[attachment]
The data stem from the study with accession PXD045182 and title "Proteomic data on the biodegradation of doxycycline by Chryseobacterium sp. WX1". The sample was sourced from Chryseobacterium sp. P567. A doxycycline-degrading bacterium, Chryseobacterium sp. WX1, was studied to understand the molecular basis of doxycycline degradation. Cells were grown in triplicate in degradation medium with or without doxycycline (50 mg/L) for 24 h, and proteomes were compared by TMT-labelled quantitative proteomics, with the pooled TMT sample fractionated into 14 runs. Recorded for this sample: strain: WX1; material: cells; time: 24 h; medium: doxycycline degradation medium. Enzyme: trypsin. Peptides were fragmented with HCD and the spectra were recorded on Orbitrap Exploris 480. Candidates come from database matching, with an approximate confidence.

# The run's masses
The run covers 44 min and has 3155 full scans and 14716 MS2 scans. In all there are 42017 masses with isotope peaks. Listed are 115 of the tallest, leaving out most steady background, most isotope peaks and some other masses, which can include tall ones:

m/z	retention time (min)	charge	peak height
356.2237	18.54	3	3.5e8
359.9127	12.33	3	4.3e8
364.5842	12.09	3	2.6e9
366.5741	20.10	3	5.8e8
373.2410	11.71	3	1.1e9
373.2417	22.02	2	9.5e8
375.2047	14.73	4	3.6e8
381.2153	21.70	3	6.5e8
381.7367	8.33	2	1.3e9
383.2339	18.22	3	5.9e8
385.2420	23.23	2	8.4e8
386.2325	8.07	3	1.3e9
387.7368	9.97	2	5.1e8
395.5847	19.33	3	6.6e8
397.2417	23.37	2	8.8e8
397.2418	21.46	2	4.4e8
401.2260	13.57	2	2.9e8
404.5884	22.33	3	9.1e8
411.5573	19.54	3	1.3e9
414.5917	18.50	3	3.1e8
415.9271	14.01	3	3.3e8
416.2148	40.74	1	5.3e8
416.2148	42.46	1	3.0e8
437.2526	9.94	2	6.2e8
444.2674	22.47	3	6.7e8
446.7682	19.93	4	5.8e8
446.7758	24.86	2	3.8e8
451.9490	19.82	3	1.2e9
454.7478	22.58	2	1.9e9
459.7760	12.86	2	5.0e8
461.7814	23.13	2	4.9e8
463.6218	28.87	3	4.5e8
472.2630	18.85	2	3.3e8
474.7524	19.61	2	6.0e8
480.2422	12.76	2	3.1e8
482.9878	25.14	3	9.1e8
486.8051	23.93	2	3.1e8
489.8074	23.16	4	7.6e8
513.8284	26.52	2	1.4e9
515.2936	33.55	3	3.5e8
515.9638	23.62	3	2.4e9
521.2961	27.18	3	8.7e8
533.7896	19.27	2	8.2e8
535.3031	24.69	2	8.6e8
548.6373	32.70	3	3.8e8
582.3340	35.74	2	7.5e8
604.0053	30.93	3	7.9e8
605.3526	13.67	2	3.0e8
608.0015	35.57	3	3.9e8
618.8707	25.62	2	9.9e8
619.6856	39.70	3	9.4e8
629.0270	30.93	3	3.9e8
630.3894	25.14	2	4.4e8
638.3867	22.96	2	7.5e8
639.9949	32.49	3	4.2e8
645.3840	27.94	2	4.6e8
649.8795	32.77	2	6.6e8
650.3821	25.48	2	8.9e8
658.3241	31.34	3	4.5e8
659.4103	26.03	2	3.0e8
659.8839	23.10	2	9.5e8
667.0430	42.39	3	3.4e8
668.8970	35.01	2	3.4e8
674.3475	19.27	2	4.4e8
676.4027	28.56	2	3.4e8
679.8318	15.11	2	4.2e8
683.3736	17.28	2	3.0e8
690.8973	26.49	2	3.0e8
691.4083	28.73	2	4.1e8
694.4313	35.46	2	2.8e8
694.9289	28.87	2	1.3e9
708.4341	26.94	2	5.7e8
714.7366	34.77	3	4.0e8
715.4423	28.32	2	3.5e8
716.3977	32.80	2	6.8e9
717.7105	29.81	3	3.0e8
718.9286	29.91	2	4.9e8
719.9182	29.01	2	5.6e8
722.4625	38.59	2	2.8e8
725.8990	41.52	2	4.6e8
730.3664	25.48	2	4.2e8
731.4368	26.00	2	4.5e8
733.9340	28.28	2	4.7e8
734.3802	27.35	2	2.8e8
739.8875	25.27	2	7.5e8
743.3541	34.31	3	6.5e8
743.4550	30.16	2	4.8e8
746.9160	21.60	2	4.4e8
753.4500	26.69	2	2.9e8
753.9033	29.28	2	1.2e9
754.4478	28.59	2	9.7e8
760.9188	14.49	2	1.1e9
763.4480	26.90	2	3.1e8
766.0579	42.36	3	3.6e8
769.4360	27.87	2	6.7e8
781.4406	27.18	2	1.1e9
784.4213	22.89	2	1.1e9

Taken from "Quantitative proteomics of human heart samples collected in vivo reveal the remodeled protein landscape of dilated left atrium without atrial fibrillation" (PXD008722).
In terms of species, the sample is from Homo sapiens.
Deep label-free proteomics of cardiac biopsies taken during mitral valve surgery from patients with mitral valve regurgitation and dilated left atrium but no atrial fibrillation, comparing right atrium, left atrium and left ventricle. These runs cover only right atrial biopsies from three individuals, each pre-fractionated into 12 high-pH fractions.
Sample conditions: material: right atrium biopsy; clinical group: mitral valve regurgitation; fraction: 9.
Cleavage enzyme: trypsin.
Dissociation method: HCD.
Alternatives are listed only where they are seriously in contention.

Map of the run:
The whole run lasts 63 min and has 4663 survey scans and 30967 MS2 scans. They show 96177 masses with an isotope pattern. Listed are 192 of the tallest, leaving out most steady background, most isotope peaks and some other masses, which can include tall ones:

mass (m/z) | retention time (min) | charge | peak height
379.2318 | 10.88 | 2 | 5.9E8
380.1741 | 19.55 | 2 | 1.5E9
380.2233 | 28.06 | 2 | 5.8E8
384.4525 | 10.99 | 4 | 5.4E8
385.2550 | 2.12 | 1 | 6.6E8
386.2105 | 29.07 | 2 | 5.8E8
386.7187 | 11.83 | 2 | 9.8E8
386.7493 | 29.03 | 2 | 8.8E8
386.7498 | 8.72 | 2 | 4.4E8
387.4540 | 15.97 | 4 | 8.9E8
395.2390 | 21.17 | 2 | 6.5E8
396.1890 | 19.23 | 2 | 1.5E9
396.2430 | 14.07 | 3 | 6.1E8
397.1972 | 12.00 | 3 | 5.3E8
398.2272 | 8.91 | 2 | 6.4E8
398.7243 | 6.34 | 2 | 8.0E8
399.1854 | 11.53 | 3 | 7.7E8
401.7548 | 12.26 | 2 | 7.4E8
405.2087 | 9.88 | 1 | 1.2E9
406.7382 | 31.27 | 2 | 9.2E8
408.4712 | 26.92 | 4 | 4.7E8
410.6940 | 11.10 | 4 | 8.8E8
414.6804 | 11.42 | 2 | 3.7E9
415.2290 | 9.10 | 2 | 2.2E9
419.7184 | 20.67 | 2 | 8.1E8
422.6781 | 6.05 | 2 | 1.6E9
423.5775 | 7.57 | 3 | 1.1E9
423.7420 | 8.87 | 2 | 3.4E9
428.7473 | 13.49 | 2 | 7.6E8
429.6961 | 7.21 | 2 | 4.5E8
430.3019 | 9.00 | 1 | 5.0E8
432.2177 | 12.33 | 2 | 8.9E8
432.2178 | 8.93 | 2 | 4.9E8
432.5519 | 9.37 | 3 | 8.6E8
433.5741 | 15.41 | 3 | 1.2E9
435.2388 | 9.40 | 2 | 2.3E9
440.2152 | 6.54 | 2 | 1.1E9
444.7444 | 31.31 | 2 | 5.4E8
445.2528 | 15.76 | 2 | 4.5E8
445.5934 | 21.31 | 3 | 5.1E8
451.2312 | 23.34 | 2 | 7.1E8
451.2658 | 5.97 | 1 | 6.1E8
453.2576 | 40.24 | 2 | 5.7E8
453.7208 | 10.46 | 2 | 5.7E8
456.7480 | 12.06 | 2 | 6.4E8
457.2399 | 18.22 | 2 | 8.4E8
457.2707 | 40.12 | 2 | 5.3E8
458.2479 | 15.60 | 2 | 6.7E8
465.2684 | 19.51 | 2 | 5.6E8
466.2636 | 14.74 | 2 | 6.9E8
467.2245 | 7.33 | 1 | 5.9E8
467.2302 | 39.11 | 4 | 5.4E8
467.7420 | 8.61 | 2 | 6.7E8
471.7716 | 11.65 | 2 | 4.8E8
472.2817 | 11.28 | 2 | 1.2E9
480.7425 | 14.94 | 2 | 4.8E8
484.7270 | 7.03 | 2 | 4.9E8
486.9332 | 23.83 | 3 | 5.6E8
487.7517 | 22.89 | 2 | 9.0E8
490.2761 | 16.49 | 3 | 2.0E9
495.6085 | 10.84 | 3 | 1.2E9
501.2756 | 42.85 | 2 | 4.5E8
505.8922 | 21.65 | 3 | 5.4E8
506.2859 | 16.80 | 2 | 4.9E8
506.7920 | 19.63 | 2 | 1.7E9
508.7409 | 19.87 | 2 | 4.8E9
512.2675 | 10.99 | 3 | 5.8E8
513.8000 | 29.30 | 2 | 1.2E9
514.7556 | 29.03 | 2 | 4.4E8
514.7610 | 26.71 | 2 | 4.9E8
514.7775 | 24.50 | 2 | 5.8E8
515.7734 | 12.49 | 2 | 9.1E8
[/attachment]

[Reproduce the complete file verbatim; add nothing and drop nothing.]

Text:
The data stem from the study with accession PXD045182 and title "Proteomic data on the biodegradation of doxycycline by Chryseobacterium sp. WX1". The sample was sourced from Chryseobacterium sp. P567. A doxycycline-degrading bacterium, Chryseobacterium sp. WX1, was studied to understand the molecular basis of doxycycline degradation. Cells were grown in triplicate in degradation medium with or without doxycycline (50 mg/L) for 24 h, and proteomes were compared by TMT-labelled quantitative proteomics, with the pooled TMT sample fractionated into 14 runs. Recorded for this sample: strain: WX1; material: cells; time: 24 h; medium: doxycycline degradation medium. Enzyme: trypsin. Peptides were fragmented with HCD and the spectra were recorded on Orbitrap Exploris 480. Candidates come from database matching, with an approximate confidence.

# The run's masses
The run covers 44 min and has 3155 full scans and 14716 MS2 scans. In all there are 42017 masses with isotope peaks. Listed are 115 of the tallest, leaving out most steady background, most isotope peaks and some other masses, which can include tall ones:

m/z	retention time (min)	charge	peak height
356.2237	18.54	3	3.5e8
359.9127	12.33	3	4.3e8
364.5842	12.09	3	2.6e9
366.5741	20.10	3	5.8e8
373.2410	11.71	3	1.1e9
373.2417	22.02	2	9.5e8
375.2047	14.73	4	3.6e8
381.2153	21.70	3	6.5e8
381.7367	8.33	2	1.3e9
383.2339	18.22	3	5.9e8
385.2420	23.23	2	8.4e8
386.2325	8.07	3	1.3e9
387.7368	9.97	2	5.1e8
395.5847	19.33	3	6.6e8
397.2417	23.37	2	8.8e8
397.2418	21.46	2	4.4e8
401.2260	13.57	2	2.9e8
404.5884	22.33	3	9.1e8
411.5573	19.54	3	1.3e9
414.5917	18.50	3	3.1e8
415.9271	14.01	3	3.3e8
416.2148	40.74	1	5.3e8
416.2148	42.46	1	3.0e8
437.2526	9.94	2	6.2e8
444.2674	22.47	3	6.7e8
446.7682	19.93	4	5.8e8
446.7758	24.86	2	3.8e8
451.9490	19.82	3	1.2e9
454.7478	22.58	2	1.9e9
459.7760	12.86	2	5.0e8
461.7814	23.13	2	4.9e8
463.6218	28.87	3	4.5e8
472.2630	18.85	2	3.3e8
474.7524	19.61	2	6.0e8
480.2422	12.76	2	3.1e8
482.9878	25.14	3	9.1e8
486.8051	23.93	2	3.1e8
489.8074	23.16	4	7.6e8
513.8284	26.52	2	1.4e9
515.2936	33.55	3	3.5e8
515.9638	23.62	3	2.4e9
521.2961	27.18	3	8.7e8
533.7896	19.27	2	8.2e8
535.3031	24.69	2	8.6e8
548.6373	32.70	3	3.8e8
582.3340	35.74	2	7.5e8
604.0053	30.93	3	7.9e8
605.3526	13.67	2	3.0e8
608.0015	35.57	3	3.9e8
618.8707	25.62	2	9.9e8
619.6856	39.70	3	9.4e8
629.0270	30.93	3	3.9e8
630.3894	25.14	2	4.4e8
638.3867	22.96	2	7.5e8
639.9949	32.49	3	4.2e8
645.3840	27.94	2	4.6e8
649.8795	32.77	2	6.6e8
650.3821	25.48	2	8.9e8
658.3241	31.34	3	4.5e8
659.4103	26.03	2	3.0e8
659.8839	23.10	2	9.5e8
667.0430	42.39	3	3.4e8
668.8970	35.01	2	3.4e8
674.3475	19.27	2	4.4e8
676.4027	28.56	2	3.4e8
679.8318	15.11	2	4.2e8
683.3736	17.28	2	3.0e8
690.8973	26.49	2	3.0e8
691.4083	28.73	2	4.1e8
694.4313	35.46	2	2.8e8
694.9289	28.87	2	1.3e9
708.4341	26.94	2	5.7e8
714.7366	34.77	3	4.0e8
715.4423	28.32	2	3.5e8
716.3977	32.80	2	6.8e9
717.7105	29.81	3	3.0e8
718.9286	29.91	2	4.9e8
719.9182	29.01	2	5.6e8
722.4625	38.59	2	2.8e8
725.8990	41.52	2	4.6e8
730.3664	25.48	2	4.2e8
731.4368	26.00	2	4.5e8
733.9340	28.28	2	4.7e8
734.3802	27.35	2	2.8e8
739.8875	25.27	2	7.5e8
743.3541	34.31	3	6.5e8
743.4550	30.16	2	4.8e8
746.9160	21.60	2	4.4e8
753.4500	26.69	2	2.9e8
753.9033	29.28	2	1.2e9
754.4478	28.59	2	9.7e8
760.9188	14.49	2	1.1e9
763.4480	26.90	2	3.1e8
766.0579	42.36	3	3.6e8
769.4360	27.87	2	6.7e8
781.4406	27.18	2	1.1e9
784.4213	22.89	2	1.1e9

Taken from "Quantitative proteomics of human heart samples collected in vivo reveal the remodeled protein landscape of dilated left atrium without atrial fibrillation" (PXD008722).
In terms of species, the sample is from Homo sapiens.
Deep label-free proteomics of cardiac biopsies taken during mitral valve surgery from patients with mitral valve regurgitation and dilated left atrium but no atrial fibrillation, comparing right atrium, left atrium and left ventricle. These runs cover only right atrial biopsies from three individuals, each pre-fractionated into 12 high-pH fractions.
Sample conditions: material: right atrium biopsy; clinical group: mitral valve regurgitation; fraction: 9.
Cleavage enzyme: trypsin.
Dissociation method: HCD.
Alternatives are listed only where they are seriously in contention.

Map of the run:
The whole run lasts 63 min and has 4663 survey scans and 30967 MS2 scans. They show 96177 masses with an isotope pattern. Listed are 192 of the tallest, leaving out most steady background, most isotope peaks and some other masses, which can include tall ones:

mass (m/z) | retention time (min) | charge | peak height
379.2318 | 10.88 | 2 | 5.9E8
380.1741 | 19.55 | 2 | 1.5E9
380.2233 | 28.06 | 2 | 5.8E8
384.4525 | 10.99 | 4 | 5.4E8
385.2550 | 2.12 | 1 | 6.6E8
386.2105 | 29.07 | 2 | 5.8E8
386.7187 | 11.83 | 2 | 9.8E8
386.7493 | 29.03 | 2 | 8.8E8
386.7498 | 8.72 | 2 | 4.4E8
387.4540 | 15.97 | 4 | 8.9E8
395.2390 | 21.17 | 2 | 6.5E8
396.1890 | 19.23 | 2 | 1.5E9
396.2430 | 14.07 | 3 | 6.1E8
397.1972 | 12.00 | 3 | 5.3E8
398.2272 | 8.91 | 2 | 6.4E8
398.7243 | 6.34 | 2 | 8.0E8
399.1854 | 11.53 | 3 | 7.7E8
401.7548 | 12.26 | 2 | 7.4E8
405.2087 | 9.88 | 1 | 1.2E9
406.7382 | 31.27 | 2 | 9.2E8
408.4712 | 26.92 | 4 | 4.7E8
410.6940 | 11.10 | 4 | 8.8E8
414.6804 | 11.42 | 2 | 3.7E9
415.2290 | 9.10 | 2 | 2.2E9
419.7184 | 20.67 | 2 | 8.1E8
422.6781 | 6.05 | 2 | 1.6E9
423.5775 | 7.57 | 3 | 1.1E9
423.7420 | 8.87 | 2 | 3.4E9
428.7473 | 13.49 | 2 | 7.6E8
429.6961 | 7.21 | 2 | 4.5E8
430.3019 | 9.00 | 1 | 5.0E8
432.2177 | 12.33 | 2 | 8.9E8
432.2178 | 8.93 | 2 | 4.9E8
432.5519 | 9.37 | 3 | 8.6E8
433.5741 | 15.41 | 3 | 1.2E9
435.2388 | 9.40 | 2 | 2.3E9
440.2152 | 6.54 | 2 | 1.1E9
444.7444 | 31.31 | 2 | 5.4E8
445.2528 | 15.76 | 2 | 4.5E8
445.5934 | 21.31 | 3 | 5.1E8
451.2312 | 23.34 | 2 | 7.1E8
451.2658 | 5.97 | 1 | 6.1E8
453.2576 | 40.24 | 2 | 5.7E8
453.7208 | 10.46 | 2 | 5.7E8
456.7480 | 12.06 | 2 | 6.4E8
457.2399 | 18.22 | 2 | 8.4E8
457.2707 | 40.12 | 2 | 5.3E8
458.2479 | 15.60 | 2 | 6.7E8
465.2684 | 19.51 | 2 | 5.6E8
466.2636 | 14.74 | 2 | 6.9E8
467.2245 | 7.33 | 1 | 5.9E8
467.2302 | 39.11 | 4 | 5.4E8
467.7420 | 8.61 | 2 | 6.7E8
471.7716 | 11.65 | 2 | 4.8E8
472.2817 | 11.28 | 2 | 1.2E9
480.7425 | 14.94 | 2 | 4.8E8
484.7270 | 7.03 | 2 | 4.9E8
486.9332 | 23.83 | 3 | 5.6E8
487.7517 | 22.89 | 2 | 9.0E8
490.2761 | 16.49 | 3 | 2.0E9
495.6085 | 10.84 | 3 | 1.2E9
501.2756 | 42.85 | 2 | 4.5E8
505.8922 | 21.65 | 3 | 5.4E8
506.2859 | 16.80 | 2 | 4.9E8
506.7920 | 19.63 | 2 | 1.7E9
508.7409 | 19.87 | 2 | 4.8E9
512.2675 | 10.99 | 3 | 5.8E8
513.8000 | 29.30 | 2 | 1.2E9
514.7556 | 29.03 | 2 | 4.4E8
514.7610 | 26.71 | 2 | 4.9E8
514.7775 | 24.50 | 2 | 5.8E8
515.7734 | 12.49 | 2 | 9.1E8